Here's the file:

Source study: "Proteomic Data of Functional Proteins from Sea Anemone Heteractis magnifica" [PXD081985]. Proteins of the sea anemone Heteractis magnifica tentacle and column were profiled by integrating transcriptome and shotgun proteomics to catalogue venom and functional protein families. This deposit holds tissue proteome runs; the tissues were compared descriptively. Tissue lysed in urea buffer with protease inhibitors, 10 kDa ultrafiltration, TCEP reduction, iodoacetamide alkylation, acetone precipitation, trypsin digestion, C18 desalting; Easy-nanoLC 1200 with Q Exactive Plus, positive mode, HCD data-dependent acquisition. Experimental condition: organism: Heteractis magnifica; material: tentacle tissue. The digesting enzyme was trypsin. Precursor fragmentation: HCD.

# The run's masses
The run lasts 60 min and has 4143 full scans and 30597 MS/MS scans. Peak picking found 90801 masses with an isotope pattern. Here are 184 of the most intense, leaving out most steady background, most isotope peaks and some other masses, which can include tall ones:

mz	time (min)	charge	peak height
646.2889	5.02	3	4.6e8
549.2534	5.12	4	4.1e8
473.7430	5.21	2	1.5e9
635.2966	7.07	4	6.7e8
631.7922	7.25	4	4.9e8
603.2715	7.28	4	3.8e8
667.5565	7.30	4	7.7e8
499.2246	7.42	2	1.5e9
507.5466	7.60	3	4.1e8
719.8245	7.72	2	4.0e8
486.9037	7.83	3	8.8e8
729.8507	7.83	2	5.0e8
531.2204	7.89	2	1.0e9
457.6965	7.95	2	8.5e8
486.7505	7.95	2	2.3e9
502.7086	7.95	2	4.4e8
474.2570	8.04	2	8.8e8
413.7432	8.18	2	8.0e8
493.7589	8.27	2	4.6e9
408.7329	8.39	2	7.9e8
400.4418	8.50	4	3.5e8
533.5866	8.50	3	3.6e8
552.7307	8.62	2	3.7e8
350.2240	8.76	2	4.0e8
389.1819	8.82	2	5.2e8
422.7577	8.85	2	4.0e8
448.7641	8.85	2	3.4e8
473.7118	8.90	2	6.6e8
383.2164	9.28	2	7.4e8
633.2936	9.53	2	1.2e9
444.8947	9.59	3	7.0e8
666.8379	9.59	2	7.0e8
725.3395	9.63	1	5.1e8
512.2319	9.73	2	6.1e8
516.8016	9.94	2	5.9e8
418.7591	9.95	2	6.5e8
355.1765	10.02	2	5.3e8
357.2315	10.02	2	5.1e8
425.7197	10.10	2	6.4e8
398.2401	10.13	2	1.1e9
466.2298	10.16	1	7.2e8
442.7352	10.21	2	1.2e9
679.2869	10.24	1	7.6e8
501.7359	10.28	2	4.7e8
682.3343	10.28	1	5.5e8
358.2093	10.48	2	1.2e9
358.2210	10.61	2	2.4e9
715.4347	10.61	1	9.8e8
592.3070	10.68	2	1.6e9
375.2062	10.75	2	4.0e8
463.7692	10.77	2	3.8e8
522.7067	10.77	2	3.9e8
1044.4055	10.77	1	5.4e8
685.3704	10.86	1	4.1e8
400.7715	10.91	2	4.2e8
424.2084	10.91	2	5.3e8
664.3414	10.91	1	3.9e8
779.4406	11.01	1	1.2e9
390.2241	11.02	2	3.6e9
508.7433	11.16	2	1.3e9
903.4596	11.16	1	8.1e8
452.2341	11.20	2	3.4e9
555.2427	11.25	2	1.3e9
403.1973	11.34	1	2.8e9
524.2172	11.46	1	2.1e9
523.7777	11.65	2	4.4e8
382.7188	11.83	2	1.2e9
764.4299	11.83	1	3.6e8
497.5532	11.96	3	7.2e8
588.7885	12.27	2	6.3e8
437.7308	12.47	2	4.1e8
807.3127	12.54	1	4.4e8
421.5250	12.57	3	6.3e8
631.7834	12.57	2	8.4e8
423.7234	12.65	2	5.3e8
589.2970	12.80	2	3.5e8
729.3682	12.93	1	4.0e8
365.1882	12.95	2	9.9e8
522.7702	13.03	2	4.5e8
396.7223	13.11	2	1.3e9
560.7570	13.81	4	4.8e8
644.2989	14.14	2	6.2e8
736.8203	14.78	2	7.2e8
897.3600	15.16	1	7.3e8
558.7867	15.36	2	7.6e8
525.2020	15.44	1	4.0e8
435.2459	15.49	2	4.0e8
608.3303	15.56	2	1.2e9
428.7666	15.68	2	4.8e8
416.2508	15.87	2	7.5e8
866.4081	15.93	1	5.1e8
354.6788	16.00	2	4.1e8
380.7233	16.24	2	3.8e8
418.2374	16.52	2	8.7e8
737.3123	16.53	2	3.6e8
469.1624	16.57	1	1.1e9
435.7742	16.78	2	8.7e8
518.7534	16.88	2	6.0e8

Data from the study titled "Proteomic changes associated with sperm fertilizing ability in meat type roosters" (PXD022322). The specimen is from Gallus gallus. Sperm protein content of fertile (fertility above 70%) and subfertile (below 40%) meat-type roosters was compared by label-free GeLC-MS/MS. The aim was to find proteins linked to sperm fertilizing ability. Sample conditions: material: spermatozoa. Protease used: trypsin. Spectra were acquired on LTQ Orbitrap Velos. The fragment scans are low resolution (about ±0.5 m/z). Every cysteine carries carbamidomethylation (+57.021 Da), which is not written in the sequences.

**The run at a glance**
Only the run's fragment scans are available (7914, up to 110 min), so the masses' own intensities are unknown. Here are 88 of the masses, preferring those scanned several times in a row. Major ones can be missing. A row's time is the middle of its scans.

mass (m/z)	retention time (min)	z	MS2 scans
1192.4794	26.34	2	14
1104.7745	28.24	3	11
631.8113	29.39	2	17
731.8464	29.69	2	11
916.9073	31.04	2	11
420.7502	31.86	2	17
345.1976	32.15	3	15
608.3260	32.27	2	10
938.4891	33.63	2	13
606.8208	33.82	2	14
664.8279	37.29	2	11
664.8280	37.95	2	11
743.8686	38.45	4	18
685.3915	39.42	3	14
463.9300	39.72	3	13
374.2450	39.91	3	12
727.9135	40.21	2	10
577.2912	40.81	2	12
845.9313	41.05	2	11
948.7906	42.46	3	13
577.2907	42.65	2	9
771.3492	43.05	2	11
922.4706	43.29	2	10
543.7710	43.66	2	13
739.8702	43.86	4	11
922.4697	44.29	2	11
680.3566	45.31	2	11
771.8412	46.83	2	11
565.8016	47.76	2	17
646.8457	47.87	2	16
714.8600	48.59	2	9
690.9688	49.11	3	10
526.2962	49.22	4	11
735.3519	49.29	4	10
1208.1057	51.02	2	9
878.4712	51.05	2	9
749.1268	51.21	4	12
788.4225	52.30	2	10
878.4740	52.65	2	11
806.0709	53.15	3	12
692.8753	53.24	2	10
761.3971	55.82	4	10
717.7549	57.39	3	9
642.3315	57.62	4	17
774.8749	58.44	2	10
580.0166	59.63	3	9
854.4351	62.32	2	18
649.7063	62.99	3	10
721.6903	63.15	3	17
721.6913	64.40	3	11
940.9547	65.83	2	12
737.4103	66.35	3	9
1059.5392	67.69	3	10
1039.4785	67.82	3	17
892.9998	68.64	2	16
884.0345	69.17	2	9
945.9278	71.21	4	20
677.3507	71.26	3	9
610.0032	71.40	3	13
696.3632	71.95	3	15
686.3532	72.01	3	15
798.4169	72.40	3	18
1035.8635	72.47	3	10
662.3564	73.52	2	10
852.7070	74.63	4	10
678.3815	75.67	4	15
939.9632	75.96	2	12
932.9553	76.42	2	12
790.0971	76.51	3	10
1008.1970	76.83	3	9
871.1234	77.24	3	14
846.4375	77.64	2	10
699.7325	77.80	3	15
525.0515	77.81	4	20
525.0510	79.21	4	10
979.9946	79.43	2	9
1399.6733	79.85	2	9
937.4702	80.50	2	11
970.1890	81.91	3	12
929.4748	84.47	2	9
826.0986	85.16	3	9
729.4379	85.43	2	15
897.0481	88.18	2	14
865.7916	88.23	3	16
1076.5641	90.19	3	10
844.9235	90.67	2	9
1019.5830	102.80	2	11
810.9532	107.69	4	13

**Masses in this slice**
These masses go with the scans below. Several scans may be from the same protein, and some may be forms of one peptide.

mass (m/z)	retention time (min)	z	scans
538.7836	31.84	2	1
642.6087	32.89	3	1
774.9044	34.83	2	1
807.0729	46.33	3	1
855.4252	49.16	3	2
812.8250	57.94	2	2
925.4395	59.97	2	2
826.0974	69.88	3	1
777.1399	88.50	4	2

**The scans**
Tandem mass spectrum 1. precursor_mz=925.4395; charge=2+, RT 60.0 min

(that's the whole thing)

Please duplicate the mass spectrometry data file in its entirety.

Source study: "Proteomic Data of Functional Proteins from Sea Anemone Heteractis magnifica" [PXD081985]. Proteins of the sea anemone Heteractis magnifica tentacle and column were profiled by integrating transcriptome and shotgun proteomics to catalogue venom and functional protein families. This deposit holds tissue proteome runs; the tissues were compared descriptively. Tissue lysed in urea buffer with protease inhibitors, 10 kDa ultrafiltration, TCEP reduction, iodoacetamide alkylation, acetone precipitation, trypsin digestion, C18 desalting; Easy-nanoLC 1200 with Q Exactive Plus, positive mode, HCD data-dependent acquisition. Experimental condition: organism: Heteractis magnifica; material: tentacle tissue. The digesting enzyme was trypsin. Precursor fragmentation: HCD.

# The run's masses
The run lasts 60 min and has 4143 full scans and 30597 MS/MS scans. Peak picking found 90801 masses with an isotope pattern. Here are 184 of the most intense, leaving out most steady background, most isotope peaks and some other masses, which can include tall ones:

mz	time (min)	charge	peak height
646.2889	5.02	3	4.6e8
549.2534	5.12	4	4.1e8
473.7430	5.21	2	1.5e9
635.2966	7.07	4	6.7e8
631.7922	7.25	4	4.9e8
603.2715	7.28	4	3.8e8
667.5565	7.30	4	7.7e8
499.2246	7.42	2	1.5e9
507.5466	7.60	3	4.1e8
719.8245	7.72	2	4.0e8
486.9037	7.83	3	8.8e8
729.8507	7.83	2	5.0e8
531.2204	7.89	2	1.0e9
457.6965	7.95	2	8.5e8
486.7505	7.95	2	2.3e9
502.7086	7.95	2	4.4e8
474.2570	8.04	2	8.8e8
413.7432	8.18	2	8.0e8
493.7589	8.27	2	4.6e9
408.7329	8.39	2	7.9e8
400.4418	8.50	4	3.5e8
533.5866	8.50	3	3.6e8
552.7307	8.62	2	3.7e8
350.2240	8.76	2	4.0e8
389.1819	8.82	2	5.2e8
422.7577	8.85	2	4.0e8
448.7641	8.85	2	3.4e8
473.7118	8.90	2	6.6e8
383.2164	9.28	2	7.4e8
633.2936	9.53	2	1.2e9
444.8947	9.59	3	7.0e8
666.8379	9.59	2	7.0e8
725.3395	9.63	1	5.1e8
512.2319	9.73	2	6.1e8
516.8016	9.94	2	5.9e8
418.7591	9.95	2	6.5e8
355.1765	10.02	2	5.3e8
357.2315	10.02	2	5.1e8
425.7197	10.10	2	6.4e8
398.2401	10.13	2	1.1e9
466.2298	10.16	1	7.2e8
442.7352	10.21	2	1.2e9
679.2869	10.24	1	7.6e8
501.7359	10.28	2	4.7e8
682.3343	10.28	1	5.5e8
358.2093	10.48	2	1.2e9
358.2210	10.61	2	2.4e9
715.4347	10.61	1	9.8e8
592.3070	10.68	2	1.6e9
375.2062	10.75	2	4.0e8
463.7692	10.77	2	3.8e8
522.7067	10.77	2	3.9e8
1044.4055	10.77	1	5.4e8
685.3704	10.86	1	4.1e8
400.7715	10.91	2	4.2e8
424.2084	10.91	2	5.3e8
664.3414	10.91	1	3.9e8
779.4406	11.01	1	1.2e9
390.2241	11.02	2	3.6e9
508.7433	11.16	2	1.3e9
903.4596	11.16	1	8.1e8
452.2341	11.20	2	3.4e9
555.2427	11.25	2	1.3e9
403.1973	11.34	1	2.8e9
524.2172	11.46	1	2.1e9
523.7777	11.65	2	4.4e8
382.7188	11.83	2	1.2e9
764.4299	11.83	1	3.6e8
497.5532	11.96	3	7.2e8
588.7885	12.27	2	6.3e8
437.7308	12.47	2	4.1e8
807.3127	12.54	1	4.4e8
421.5250	12.57	3	6.3e8
631.7834	12.57	2	8.4e8
423.7234	12.65	2	5.3e8
589.2970	12.80	2	3.5e8
729.3682	12.93	1	4.0e8
365.1882	12.95	2	9.9e8
522.7702	13.03	2	4.5e8
396.7223	13.11	2	1.3e9
560.7570	13.81	4	4.8e8
644.2989	14.14	2	6.2e8
736.8203	14.78	2	7.2e8
897.3600	15.16	1	7.3e8
558.7867	15.36	2	7.6e8
525.2020	15.44	1	4.0e8
435.2459	15.49	2	4.0e8
608.3303	15.56	2	1.2e9
428.7666	15.68	2	4.8e8
416.2508	15.87	2	7.5e8
866.4081	15.93	1	5.1e8
354.6788	16.00	2	4.1e8
380.7233	16.24	2	3.8e8
418.2374	16.52	2	8.7e8
737.3123	16.53	2	3.6e8
469.1624	16.57	1	1.1e9
435.7742	16.78	2	8.7e8
518.7534	16.88	2	6.0e8

Data from the study titled "Proteomic changes associated with sperm fertilizing ability in meat type roosters" (PXD022322). The specimen is from Gallus gallus. Sperm protein content of fertile (fertility above 70%) and subfertile (below 40%) meat-type roosters was compared by label-free GeLC-MS/MS. The aim was to find proteins linked to sperm fertilizing ability. Sample conditions: material: spermatozoa. Protease used: trypsin. Spectra were acquired on LTQ Orbitrap Velos. The fragment scans are low resolution (about ±0.5 m/z). Every cysteine carries carbamidomethylation (+57.021 Da), which is not written in the sequences.

**The run at a glance**
Only the run's fragment scans are available (7914, up to 110 min), so the masses' own intensities are unknown. Here are 88 of the masses, preferring those scanned several times in a row. Major ones can be missing. A row's time is the middle of its scans.

mass (m/z)	retention time (min)	z	MS2 scans
1192.4794	26.34	2	14
1104.7745	28.24	3	11
631.8113	29.39	2	17
731.8464	29.69	2	11
916.9073	31.04	2	11
420.7502	31.86	2	17
345.1976	32.15	3	15
608.3260	32.27	2	10
938.4891	33.63	2	13
606.8208	33.82	2	14
664.8279	37.29	2	11
664.8280	37.95	2	11
743.8686	38.45	4	18
685.3915	39.42	3	14
463.9300	39.72	3	13
374.2450	39.91	3	12
727.9135	40.21	2	10
577.2912	40.81	2	12
845.9313	41.05	2	11
948.7906	42.46	3	13
577.2907	42.65	2	9
771.3492	43.05	2	11
922.4706	43.29	2	10
543.7710	43.66	2	13
739.8702	43.86	4	11
922.4697	44.29	2	11
680.3566	45.31	2	11
771.8412	46.83	2	11
565.8016	47.76	2	17
646.8457	47.87	2	16
714.8600	48.59	2	9
690.9688	49.11	3	10
526.2962	49.22	4	11
735.3519	49.29	4	10
1208.1057	51.02	2	9
878.4712	51.05	2	9
749.1268	51.21	4	12
788.4225	52.30	2	10
878.4740	52.65	2	11
806.0709	53.15	3	12
692.8753	53.24	2	10
761.3971	55.82	4	10
717.7549	57.39	3	9
642.3315	57.62	4	17
774.8749	58.44	2	10
580.0166	59.63	3	9
854.4351	62.32	2	18
649.7063	62.99	3	10
721.6903	63.15	3	17
721.6913	64.40	3	11
940.9547	65.83	2	12
737.4103	66.35	3	9
1059.5392	67.69	3	10
1039.4785	67.82	3	17
892.9998	68.64	2	16
884.0345	69.17	2	9
945.9278	71.21	4	20
677.3507	71.26	3	9
610.0032	71.40	3	13
696.3632	71.95	3	15
686.3532	72.01	3	15
798.4169	72.40	3	18
1035.8635	72.47	3	10
662.3564	73.52	2	10
852.7070	74.63	4	10
678.3815	75.67	4	15
939.9632	75.96	2	12
932.9553	76.42	2	12
790.0971	76.51	3	10
1008.1970	76.83	3	9
871.1234	77.24	3	14
846.4375	77.64	2	10
699.7325	77.80	3	15
525.0515	77.81	4	20
525.0510	79.21	4	10
979.9946	79.43	2	9
1399.6733	79.85	2	9
937.4702	80.50	2	11
970.1890	81.91	3	12
929.4748	84.47	2	9
826.0986	85.16	3	9
729.4379	85.43	2	15
897.0481	88.18	2	14
865.7916	88.23	3	16
1076.5641	90.19	3	10
844.9235	90.67	2	9
1019.5830	102.80	2	11
810.9532	107.69	4	13

**Masses in this slice**
These masses go with the scans below. Several scans may be from the same protein, and some may be forms of one peptide.

mass (m/z)	retention time (min)	z	scans
538.7836	31.84	2	1
642.6087	32.89	3	1
774.9044	34.83	2	1
807.0729	46.33	3	1
855.4252	49.16	3	2
812.8250	57.94	2	2
925.4395	59.97	2	2
826.0974	69.88	3	1
777.1399	88.50	4	2

**The scans**
Tandem mass spectrum 1. precursor_mz=925.4395; charge=2+, RT 60.0 min